Are you hosting this Thanksgiving? Bringing the wine to your in-laws? Just want to have a little vino while you’re cooking? I’ve got you covered! As a former wine professional, I learned a lot over the years. Where wine comes from, how it’s made, the type of grape and how it’s aged all factor into what ends up on your table. When I started working in the wine industry, I was so intimidated by how much you needed to know. Over time I learned it doesn’t have to be so complicated. It’s just a beverage after all, and it’s incredibly subjective. You like it? Great- even if it’s in a box. And yes, there are some good boxed wines out there! Below I’ve listed some great options for your Thanksgiving courses next week.
Rose is probably one of my favorite wines, mostly due to its versatility. There’s a reason the Rose ALL Day phenomenon has taken over the shelves at your wine local shop. It’s mostly because it’s easy drinking, pairs well with lots of different dishes (including turkey!), and on the drier side often with strawberry and watermelon notes. Yum!
One of my favorites is ‘Fleur de Mer’ from Cotes de Provence, France and is usually priced around $18.99.
Oh Pinot Noir, how I love thee. I’m personally not a big fan of big-bodied reds. Unless I’m eating something very heavy, and the wine goes well with it, you won’t find me drinking Bordeaux or Cabernet. Pinot Noir is light to medium-bodied, often has notes of cherry and rhubarb, and is perfectly paired with turkey, candied yams, and cranberry sauce. It’s easy-drinking on its own, so stock up on a few more bottles of this red if you’re expecting a crowd!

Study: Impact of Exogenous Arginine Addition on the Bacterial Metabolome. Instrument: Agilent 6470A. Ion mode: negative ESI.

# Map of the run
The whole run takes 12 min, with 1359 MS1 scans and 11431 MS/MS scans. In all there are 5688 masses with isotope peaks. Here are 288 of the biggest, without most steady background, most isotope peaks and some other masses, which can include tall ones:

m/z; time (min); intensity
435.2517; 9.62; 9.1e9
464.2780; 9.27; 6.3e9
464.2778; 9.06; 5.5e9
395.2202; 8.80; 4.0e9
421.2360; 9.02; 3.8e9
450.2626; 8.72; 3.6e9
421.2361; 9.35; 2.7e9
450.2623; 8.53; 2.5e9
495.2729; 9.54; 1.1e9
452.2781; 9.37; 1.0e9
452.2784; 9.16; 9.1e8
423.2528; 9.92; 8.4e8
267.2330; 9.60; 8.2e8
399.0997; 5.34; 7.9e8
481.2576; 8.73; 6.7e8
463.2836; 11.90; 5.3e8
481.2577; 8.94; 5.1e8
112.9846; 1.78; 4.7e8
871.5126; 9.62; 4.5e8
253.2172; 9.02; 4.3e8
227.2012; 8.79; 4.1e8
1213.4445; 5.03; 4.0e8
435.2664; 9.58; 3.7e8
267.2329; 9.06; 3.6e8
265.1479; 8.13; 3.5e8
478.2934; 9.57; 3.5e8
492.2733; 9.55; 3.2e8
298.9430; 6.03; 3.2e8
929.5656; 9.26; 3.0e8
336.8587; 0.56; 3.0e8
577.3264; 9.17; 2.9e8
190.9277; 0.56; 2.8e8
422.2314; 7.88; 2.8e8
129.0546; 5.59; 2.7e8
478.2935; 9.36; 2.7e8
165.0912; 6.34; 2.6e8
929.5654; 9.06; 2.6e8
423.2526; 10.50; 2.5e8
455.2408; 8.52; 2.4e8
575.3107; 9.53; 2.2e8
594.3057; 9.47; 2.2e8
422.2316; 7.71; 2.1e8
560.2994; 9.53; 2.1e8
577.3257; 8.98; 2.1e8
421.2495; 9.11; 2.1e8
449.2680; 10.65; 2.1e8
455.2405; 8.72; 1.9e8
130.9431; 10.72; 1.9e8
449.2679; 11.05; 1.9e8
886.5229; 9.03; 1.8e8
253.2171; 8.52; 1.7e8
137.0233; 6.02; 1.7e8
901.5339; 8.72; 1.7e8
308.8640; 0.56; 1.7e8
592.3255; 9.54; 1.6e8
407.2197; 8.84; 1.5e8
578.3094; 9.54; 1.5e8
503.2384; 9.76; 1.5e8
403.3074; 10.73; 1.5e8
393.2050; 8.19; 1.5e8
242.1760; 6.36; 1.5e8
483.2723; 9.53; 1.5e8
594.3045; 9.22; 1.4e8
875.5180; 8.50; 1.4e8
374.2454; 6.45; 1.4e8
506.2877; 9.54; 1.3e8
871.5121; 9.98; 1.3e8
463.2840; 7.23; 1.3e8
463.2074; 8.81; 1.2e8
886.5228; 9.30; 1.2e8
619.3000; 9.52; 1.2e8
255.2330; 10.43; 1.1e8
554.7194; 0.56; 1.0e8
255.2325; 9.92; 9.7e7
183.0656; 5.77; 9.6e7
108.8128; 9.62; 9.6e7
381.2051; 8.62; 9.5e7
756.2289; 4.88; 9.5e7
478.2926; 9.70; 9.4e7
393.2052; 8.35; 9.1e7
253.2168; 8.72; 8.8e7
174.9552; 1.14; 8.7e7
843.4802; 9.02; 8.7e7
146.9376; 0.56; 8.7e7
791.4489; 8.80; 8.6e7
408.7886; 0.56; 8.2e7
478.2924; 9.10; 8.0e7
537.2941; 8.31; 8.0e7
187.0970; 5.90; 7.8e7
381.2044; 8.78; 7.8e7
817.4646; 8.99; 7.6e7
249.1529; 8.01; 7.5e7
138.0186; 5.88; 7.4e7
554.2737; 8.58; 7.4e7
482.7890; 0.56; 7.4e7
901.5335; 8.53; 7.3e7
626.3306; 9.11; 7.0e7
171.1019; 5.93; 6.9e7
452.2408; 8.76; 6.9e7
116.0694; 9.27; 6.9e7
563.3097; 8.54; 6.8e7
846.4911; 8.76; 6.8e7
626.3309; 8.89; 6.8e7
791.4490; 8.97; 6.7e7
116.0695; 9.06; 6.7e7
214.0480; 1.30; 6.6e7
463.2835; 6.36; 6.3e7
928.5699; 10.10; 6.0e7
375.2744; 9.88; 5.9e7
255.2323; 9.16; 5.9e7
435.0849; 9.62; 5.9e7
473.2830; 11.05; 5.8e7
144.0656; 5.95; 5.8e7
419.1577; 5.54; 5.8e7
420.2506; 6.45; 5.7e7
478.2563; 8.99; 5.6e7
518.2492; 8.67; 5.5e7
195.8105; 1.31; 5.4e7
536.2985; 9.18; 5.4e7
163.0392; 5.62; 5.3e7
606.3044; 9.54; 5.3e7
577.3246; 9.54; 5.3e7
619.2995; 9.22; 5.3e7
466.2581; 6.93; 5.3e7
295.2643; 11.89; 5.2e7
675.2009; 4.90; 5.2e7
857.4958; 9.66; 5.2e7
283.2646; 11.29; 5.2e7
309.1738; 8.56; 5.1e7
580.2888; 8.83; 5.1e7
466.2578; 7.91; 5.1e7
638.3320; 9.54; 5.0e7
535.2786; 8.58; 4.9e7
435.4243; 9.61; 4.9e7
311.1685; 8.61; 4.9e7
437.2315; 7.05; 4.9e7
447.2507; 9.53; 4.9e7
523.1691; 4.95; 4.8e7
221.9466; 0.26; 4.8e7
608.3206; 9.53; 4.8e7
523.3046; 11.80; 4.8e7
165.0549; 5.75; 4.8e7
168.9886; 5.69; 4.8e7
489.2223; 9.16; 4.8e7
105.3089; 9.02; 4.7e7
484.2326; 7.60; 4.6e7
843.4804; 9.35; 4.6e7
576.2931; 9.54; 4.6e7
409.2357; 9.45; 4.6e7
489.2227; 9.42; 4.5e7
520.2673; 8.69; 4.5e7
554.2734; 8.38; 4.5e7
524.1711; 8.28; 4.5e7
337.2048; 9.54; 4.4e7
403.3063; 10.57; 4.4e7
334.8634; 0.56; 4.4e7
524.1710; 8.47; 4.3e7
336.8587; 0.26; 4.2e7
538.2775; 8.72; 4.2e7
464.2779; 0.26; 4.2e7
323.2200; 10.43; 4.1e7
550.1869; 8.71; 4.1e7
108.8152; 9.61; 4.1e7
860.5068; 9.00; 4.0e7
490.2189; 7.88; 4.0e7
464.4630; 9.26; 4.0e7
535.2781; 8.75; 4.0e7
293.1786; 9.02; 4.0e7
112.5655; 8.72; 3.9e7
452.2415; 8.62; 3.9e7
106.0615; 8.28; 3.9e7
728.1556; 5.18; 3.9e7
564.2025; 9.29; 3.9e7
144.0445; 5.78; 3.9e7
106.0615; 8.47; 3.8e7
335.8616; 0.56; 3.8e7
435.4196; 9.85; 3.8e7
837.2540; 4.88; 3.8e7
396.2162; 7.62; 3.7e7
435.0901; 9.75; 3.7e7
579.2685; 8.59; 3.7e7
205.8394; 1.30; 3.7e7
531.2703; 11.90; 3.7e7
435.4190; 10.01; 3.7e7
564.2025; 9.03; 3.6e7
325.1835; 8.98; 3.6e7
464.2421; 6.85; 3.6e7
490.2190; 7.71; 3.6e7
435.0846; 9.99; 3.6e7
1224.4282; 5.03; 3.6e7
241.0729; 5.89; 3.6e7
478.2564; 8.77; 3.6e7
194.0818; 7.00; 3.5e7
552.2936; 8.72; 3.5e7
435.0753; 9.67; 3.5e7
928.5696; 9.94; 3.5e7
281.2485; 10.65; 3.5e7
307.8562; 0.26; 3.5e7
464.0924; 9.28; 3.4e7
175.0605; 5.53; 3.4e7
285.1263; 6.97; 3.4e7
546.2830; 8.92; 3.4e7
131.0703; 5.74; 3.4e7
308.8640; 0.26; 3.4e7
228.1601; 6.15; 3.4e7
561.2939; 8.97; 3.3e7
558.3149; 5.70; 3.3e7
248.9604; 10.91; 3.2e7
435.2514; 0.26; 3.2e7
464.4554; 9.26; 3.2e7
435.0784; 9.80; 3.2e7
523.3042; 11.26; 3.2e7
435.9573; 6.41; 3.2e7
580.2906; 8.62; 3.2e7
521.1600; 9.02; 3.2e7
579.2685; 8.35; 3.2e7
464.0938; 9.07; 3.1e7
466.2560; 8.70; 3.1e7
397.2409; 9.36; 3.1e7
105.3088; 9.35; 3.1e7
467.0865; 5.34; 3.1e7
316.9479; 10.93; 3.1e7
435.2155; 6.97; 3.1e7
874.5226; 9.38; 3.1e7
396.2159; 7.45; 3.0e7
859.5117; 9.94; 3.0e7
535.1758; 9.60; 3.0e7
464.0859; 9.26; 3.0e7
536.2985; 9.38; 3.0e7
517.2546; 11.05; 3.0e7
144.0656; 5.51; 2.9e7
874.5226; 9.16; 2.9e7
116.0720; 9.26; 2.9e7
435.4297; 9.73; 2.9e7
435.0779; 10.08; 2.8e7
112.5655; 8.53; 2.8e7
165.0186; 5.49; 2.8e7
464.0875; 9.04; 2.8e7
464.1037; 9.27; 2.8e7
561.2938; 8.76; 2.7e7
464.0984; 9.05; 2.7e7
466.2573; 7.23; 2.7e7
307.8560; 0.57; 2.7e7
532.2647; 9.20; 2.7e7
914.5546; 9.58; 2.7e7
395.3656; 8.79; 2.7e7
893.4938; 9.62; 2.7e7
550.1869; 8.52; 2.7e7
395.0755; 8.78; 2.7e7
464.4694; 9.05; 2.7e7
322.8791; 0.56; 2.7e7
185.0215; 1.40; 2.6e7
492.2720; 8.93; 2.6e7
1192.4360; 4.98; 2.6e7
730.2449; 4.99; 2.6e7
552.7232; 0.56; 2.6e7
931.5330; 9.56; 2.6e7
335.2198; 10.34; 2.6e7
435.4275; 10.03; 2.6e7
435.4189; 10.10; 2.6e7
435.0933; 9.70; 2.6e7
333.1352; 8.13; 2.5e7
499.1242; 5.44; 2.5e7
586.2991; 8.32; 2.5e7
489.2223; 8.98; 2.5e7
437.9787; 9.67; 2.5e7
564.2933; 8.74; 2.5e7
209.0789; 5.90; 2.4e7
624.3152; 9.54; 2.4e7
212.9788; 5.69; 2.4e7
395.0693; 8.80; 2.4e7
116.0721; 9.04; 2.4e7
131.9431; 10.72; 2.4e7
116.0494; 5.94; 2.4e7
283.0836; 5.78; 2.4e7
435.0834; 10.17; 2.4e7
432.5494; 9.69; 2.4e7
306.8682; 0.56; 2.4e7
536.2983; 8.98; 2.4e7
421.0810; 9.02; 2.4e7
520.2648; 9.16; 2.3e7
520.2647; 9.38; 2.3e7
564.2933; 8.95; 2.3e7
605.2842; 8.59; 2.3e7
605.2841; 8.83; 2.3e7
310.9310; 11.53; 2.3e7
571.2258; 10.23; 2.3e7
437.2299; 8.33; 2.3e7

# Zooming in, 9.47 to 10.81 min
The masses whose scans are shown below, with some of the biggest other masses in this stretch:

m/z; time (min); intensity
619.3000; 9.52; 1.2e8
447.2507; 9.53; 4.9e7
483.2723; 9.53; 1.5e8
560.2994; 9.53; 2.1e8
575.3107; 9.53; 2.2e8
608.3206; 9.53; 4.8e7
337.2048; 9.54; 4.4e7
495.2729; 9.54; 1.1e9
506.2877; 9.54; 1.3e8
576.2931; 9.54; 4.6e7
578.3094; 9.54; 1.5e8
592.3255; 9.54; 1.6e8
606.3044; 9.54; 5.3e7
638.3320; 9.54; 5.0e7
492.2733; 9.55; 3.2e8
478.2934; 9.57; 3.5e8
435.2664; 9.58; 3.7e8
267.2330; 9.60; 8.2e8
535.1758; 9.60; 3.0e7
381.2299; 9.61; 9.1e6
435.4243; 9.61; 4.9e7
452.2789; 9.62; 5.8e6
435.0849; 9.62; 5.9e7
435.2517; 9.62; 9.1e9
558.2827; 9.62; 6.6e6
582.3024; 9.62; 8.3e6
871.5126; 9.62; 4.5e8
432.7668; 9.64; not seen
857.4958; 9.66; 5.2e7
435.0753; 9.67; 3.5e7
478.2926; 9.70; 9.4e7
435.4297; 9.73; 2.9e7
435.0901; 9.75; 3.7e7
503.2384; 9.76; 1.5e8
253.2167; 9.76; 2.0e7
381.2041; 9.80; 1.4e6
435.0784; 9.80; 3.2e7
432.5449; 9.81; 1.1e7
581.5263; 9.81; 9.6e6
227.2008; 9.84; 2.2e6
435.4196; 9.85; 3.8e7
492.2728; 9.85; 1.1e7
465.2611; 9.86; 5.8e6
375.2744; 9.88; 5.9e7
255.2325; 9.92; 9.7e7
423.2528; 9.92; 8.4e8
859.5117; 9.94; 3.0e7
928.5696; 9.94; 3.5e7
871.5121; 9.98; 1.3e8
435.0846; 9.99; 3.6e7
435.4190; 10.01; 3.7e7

I’ve been loving ’90+ Cellars’ Lot 125′ Pinot Noir from Monterey County, CA, priced around $14.99.
Zinfandel is a classic Thanksgiving wine, especially if you enjoy a heartier red with dinner. It’s usually rich, has notes of plum and other jammy fruits, and is always a little peppery. It goes well with turkey and lots of gravy, and even some desserts!
Serving a crowd? Try ‘Bota Box’ Old Vine Zinfandel (3 Liters to a box!), $19.99.
Often described as the Queen of California white wine, Chardonnay is a Thanksgiving staple. It’s rich and buttery, and pairs well with butternut squash soup, mashed potatoes, and lots of different casseroles.
Most of my family drinks it, and one of their favorites is ‘Butter’ Chardonnay ($18.99).
Sancerre has become increasingly popular over the last ten years, and I’m not surprised. It’s made from Sauvignon Blanc grapes in Sancerre, France. Unlike some of the other highly acidic and citrusy Sauvignon Blancs on the market, Sancerre is delicate, crisp, and balanced. Pair it with salad, stuffing, and roasted Brussel sprouts.
I like ‘Reverdy La Reine’ Sancerre, you can find this on the shelf for $29.99.
If you’re a fan of sweeter wines, Riesling is definitely a great choice for Thanksgiving. It’s bright, fruit-forward, and compliments some of the sweeter holiday dishes. Riesling pairs well with pumpkin and pecan pies, glazed ham, and sweet potato casserole. Depending on how dry the Riesling is, it can also pair with turkey nicely.
‘Nik Weis Selection Urban Riesling’ is a popular choice from Mosel, Germany, $11.99.